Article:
OLDER Australians will increasingly be forced out of home and into residential aged care if the government doesn’t increase funding and numbers of Home Care Packages (HCPs) seniors groups have warned.
New figures show that more than 108,000 frail older people are being denied help in the home as HCP waiting list numbers blow out yet again.
Many of these have been assessed as needing the highest level of care, including those with dementia, but are being forced to wait for more than a year or accept a much lower and totally inadequate level of assistance.
Between January and March this year the number of people waiting for an appropriate HCP grew by 3.7 per cent from 104,602 in the previous quarter to 108,456, despite the government releasing an extra 42,000 HCPs during this time and 31,240 packages being approved.
Seniors’ advocacy groups and aged care peaks have warned that demand is out-stripping funding and that elderly people denied home care may prematurely end up in nursing homes.
Aged and Community Services Australia along with a coalition of not-for-profit aged care organisation said the data showed a worrying and unsustainable trend in the demand and provision of home care packages for older Australians.
“These figures show a trend towards more people waiting for home care, more people being assigned packages that don’t meet their needs and more people joining the queue for services,” said ACSA chief executive Pat Sparrow.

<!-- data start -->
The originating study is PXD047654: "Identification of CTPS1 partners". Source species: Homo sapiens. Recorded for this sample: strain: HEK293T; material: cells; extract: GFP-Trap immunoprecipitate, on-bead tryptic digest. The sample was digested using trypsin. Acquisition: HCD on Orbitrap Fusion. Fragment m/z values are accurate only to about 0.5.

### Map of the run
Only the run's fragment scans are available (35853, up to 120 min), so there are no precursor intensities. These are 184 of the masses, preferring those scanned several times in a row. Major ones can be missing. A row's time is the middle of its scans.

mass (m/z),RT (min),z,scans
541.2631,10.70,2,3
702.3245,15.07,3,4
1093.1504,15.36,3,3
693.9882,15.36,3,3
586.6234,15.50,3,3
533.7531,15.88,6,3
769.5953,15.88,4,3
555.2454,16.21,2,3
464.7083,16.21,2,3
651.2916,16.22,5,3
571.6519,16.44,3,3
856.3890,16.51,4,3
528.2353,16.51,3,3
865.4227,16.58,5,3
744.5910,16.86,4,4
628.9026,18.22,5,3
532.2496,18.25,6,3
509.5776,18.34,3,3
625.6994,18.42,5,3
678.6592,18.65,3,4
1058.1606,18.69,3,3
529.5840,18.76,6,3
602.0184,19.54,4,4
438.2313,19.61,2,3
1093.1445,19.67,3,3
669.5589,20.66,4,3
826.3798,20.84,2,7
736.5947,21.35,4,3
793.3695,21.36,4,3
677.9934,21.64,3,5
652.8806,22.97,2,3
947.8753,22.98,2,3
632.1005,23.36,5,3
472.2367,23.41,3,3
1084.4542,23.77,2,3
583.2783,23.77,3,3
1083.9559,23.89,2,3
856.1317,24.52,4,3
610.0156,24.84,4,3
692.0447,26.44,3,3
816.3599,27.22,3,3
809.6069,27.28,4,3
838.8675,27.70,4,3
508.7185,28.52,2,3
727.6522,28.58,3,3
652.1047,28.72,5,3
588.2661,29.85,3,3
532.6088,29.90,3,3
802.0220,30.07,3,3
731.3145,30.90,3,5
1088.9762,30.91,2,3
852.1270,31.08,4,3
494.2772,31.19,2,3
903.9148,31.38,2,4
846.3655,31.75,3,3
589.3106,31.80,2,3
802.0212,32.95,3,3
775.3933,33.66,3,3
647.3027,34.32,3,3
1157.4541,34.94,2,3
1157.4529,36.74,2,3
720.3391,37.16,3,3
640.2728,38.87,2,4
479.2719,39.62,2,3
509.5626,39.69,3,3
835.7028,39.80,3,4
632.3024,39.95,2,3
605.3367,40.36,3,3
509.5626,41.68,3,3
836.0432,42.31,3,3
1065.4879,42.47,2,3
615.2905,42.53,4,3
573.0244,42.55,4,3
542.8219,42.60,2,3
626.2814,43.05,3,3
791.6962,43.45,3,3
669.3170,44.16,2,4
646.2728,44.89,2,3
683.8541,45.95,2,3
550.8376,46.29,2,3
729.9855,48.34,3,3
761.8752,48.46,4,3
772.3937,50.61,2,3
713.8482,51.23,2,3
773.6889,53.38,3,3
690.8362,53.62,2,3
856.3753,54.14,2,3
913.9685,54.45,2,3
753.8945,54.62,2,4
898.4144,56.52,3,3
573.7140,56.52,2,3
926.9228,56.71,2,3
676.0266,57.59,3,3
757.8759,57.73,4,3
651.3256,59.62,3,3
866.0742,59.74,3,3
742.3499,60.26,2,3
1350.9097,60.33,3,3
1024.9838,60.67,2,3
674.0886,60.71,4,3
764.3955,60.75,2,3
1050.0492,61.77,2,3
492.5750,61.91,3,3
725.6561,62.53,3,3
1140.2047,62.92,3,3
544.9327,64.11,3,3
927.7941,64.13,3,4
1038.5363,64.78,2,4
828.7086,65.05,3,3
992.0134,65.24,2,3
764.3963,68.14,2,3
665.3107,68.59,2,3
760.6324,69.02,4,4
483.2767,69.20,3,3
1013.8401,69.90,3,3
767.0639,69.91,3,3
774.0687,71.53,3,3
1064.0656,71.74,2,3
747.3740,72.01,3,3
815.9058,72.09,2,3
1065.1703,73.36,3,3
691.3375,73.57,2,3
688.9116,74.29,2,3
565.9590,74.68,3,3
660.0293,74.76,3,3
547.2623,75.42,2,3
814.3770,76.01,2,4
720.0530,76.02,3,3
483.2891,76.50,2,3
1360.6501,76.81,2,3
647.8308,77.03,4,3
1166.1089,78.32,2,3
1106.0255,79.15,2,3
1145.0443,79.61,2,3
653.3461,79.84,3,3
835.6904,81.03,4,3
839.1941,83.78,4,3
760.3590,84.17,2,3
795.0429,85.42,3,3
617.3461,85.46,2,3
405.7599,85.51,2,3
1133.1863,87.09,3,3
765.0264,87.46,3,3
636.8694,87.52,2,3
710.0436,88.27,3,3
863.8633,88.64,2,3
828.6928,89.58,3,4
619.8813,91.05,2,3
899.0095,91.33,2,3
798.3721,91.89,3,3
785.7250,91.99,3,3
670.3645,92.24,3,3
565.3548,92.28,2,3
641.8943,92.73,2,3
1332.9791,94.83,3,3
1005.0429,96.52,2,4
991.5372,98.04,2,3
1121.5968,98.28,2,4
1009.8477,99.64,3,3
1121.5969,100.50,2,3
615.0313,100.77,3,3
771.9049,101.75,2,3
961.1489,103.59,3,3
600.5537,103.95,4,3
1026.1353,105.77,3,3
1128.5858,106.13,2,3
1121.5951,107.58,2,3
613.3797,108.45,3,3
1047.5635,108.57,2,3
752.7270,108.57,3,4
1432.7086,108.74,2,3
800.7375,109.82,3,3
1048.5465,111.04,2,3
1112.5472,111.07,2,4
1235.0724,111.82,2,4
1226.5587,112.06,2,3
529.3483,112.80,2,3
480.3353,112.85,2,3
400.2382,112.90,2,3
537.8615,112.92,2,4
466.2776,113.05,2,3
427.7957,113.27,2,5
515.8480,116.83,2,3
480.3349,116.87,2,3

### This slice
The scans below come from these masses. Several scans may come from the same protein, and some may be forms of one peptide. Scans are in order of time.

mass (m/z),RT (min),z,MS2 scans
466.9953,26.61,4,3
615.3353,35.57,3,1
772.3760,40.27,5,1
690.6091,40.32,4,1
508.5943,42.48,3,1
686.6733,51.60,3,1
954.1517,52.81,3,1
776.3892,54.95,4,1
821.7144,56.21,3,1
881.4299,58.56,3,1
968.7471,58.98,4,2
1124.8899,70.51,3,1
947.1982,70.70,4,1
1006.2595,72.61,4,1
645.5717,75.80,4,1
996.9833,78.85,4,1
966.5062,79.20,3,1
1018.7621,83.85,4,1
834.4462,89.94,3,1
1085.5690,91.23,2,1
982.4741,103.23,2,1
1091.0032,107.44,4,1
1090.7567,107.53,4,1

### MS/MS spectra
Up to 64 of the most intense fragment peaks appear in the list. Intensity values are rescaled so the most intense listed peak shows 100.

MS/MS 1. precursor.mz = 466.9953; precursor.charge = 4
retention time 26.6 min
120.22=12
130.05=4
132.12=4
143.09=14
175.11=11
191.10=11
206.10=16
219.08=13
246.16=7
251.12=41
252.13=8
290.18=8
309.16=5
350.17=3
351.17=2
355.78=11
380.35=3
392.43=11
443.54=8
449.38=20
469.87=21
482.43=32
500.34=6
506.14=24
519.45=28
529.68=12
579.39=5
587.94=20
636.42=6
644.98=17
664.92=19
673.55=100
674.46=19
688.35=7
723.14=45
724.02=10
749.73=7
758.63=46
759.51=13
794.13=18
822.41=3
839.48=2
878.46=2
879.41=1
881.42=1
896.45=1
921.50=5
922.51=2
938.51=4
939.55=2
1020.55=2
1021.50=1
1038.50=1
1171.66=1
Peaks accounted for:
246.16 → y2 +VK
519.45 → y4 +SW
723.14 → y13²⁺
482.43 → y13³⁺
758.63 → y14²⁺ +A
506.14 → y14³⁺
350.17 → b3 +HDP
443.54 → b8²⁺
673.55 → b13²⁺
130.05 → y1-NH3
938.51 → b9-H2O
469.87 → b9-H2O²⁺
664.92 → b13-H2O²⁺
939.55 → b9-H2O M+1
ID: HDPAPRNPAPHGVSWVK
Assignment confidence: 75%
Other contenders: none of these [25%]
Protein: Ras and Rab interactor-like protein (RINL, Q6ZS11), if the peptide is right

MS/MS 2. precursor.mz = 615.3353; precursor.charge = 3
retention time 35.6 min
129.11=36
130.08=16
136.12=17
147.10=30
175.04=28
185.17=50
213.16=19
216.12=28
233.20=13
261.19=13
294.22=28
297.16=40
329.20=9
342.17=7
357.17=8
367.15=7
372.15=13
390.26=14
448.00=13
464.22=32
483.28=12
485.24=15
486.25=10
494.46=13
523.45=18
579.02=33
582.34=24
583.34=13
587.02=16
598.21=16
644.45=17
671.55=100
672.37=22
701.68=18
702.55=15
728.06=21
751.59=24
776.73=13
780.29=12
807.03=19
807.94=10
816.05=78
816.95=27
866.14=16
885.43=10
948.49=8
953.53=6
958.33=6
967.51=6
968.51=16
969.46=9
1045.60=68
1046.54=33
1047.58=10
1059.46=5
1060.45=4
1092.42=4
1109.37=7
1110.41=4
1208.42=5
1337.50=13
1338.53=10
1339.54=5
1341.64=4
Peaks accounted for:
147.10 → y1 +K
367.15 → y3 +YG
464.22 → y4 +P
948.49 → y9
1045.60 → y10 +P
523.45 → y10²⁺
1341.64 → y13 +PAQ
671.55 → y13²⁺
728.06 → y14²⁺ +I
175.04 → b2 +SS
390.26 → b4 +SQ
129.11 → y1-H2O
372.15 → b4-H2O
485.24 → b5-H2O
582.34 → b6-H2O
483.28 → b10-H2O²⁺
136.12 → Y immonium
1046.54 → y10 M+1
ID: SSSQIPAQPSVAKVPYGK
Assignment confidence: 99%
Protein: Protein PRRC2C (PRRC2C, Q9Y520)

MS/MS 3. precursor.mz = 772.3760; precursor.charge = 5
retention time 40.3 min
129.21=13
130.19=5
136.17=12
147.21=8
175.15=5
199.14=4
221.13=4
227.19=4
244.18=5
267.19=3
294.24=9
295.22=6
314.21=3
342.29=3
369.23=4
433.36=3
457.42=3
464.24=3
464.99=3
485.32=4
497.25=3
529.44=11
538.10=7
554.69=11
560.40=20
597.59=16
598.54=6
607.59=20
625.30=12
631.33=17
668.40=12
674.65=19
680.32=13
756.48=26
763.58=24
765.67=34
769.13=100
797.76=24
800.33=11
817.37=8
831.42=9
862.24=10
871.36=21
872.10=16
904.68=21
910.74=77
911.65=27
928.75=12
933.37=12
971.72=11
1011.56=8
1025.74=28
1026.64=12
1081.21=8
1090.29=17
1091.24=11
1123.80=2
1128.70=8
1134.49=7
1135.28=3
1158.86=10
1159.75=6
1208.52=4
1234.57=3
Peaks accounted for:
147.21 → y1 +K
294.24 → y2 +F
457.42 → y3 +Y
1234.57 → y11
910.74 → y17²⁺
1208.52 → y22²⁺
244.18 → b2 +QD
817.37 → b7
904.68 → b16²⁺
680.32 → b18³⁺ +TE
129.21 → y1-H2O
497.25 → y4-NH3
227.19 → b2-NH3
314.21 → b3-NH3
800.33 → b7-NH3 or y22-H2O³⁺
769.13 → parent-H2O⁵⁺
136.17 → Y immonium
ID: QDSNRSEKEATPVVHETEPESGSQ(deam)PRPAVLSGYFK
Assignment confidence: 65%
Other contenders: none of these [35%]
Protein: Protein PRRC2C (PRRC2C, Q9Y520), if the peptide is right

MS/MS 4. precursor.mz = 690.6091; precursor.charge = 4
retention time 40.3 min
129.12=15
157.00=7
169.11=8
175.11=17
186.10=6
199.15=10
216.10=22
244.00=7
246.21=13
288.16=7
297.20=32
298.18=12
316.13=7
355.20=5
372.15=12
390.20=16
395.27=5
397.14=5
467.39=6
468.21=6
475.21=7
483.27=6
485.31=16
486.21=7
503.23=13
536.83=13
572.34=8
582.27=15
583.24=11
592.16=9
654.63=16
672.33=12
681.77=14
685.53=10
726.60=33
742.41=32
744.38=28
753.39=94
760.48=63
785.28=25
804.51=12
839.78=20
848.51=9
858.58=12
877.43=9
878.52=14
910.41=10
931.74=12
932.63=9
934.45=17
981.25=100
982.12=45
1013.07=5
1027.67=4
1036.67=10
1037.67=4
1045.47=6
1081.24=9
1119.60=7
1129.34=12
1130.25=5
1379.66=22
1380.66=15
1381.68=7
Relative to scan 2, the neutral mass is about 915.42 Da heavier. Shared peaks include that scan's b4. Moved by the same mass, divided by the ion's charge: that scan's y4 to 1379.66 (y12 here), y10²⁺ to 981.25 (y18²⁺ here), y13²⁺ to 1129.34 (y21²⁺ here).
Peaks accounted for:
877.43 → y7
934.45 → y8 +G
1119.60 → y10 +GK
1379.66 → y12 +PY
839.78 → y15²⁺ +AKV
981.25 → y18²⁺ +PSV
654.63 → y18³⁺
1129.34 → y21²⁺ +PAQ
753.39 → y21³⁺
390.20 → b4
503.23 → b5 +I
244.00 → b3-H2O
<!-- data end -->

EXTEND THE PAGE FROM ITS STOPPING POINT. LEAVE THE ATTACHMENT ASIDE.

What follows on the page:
Paul Sadler, spokesperson for Presbyterian Care Australia, said limited home care choice and provision would eventually add pressure on other aged care services.
“It is important for people to get the care they need at home for their quality of life and also to avoid or defer a move to costlier permanent residential aged care. An inability to access a HCP when it is needed may severely limit the support choices of an older person,” he said.
Paul Versteege, policy coordinator for Combined Pensioners and Superannuants Association said the numbers represented human suffering. “It means partners providing care where they themselves are struggling and it means people being packed off to nursing homes.”
Council on the Ageing Australia chief executive Ian Yates said that while the increase in the number of home care packages was welcome, there was still too many people missing out on the support they needed.
“While there will be 24,000 more packages released in this financial year after the Federal Budget increase, funding for even more packages is still urgently required for those Australians who are desperately waiting for home care,” he said.
Aged Care Minister Ken Wyatt defended the government’s record on home care spending.
"In this year's budget we committed to a record $5 billion aged care boost, including $1.6 billion for additional high-level home care packages."
“The total number of home care packages will rise from about 87,500 in 2018 to 151,000 by 2022. This includes 34,000 more high-level home care packages. The first phase of this roll-out began in July.”
He said the aged care budget would rise from $18.6 billion a year to $23.6 billion a year by 2022.
The new home care data also showed the number of approved home care providers had grown to 853 by March 31, an increase of 5.8 per cent on the December figures and the average maximum exit amount was $250 a decrease of $16 with 40.4 per cent of providers indicating they would not charge an exit fee, up from 37.7 per cent in December.
The annual Government subsidies for HCPs are Level 1 $8000, Level 2 $14,500, Level 3 $32,500, Level 4 $49,500.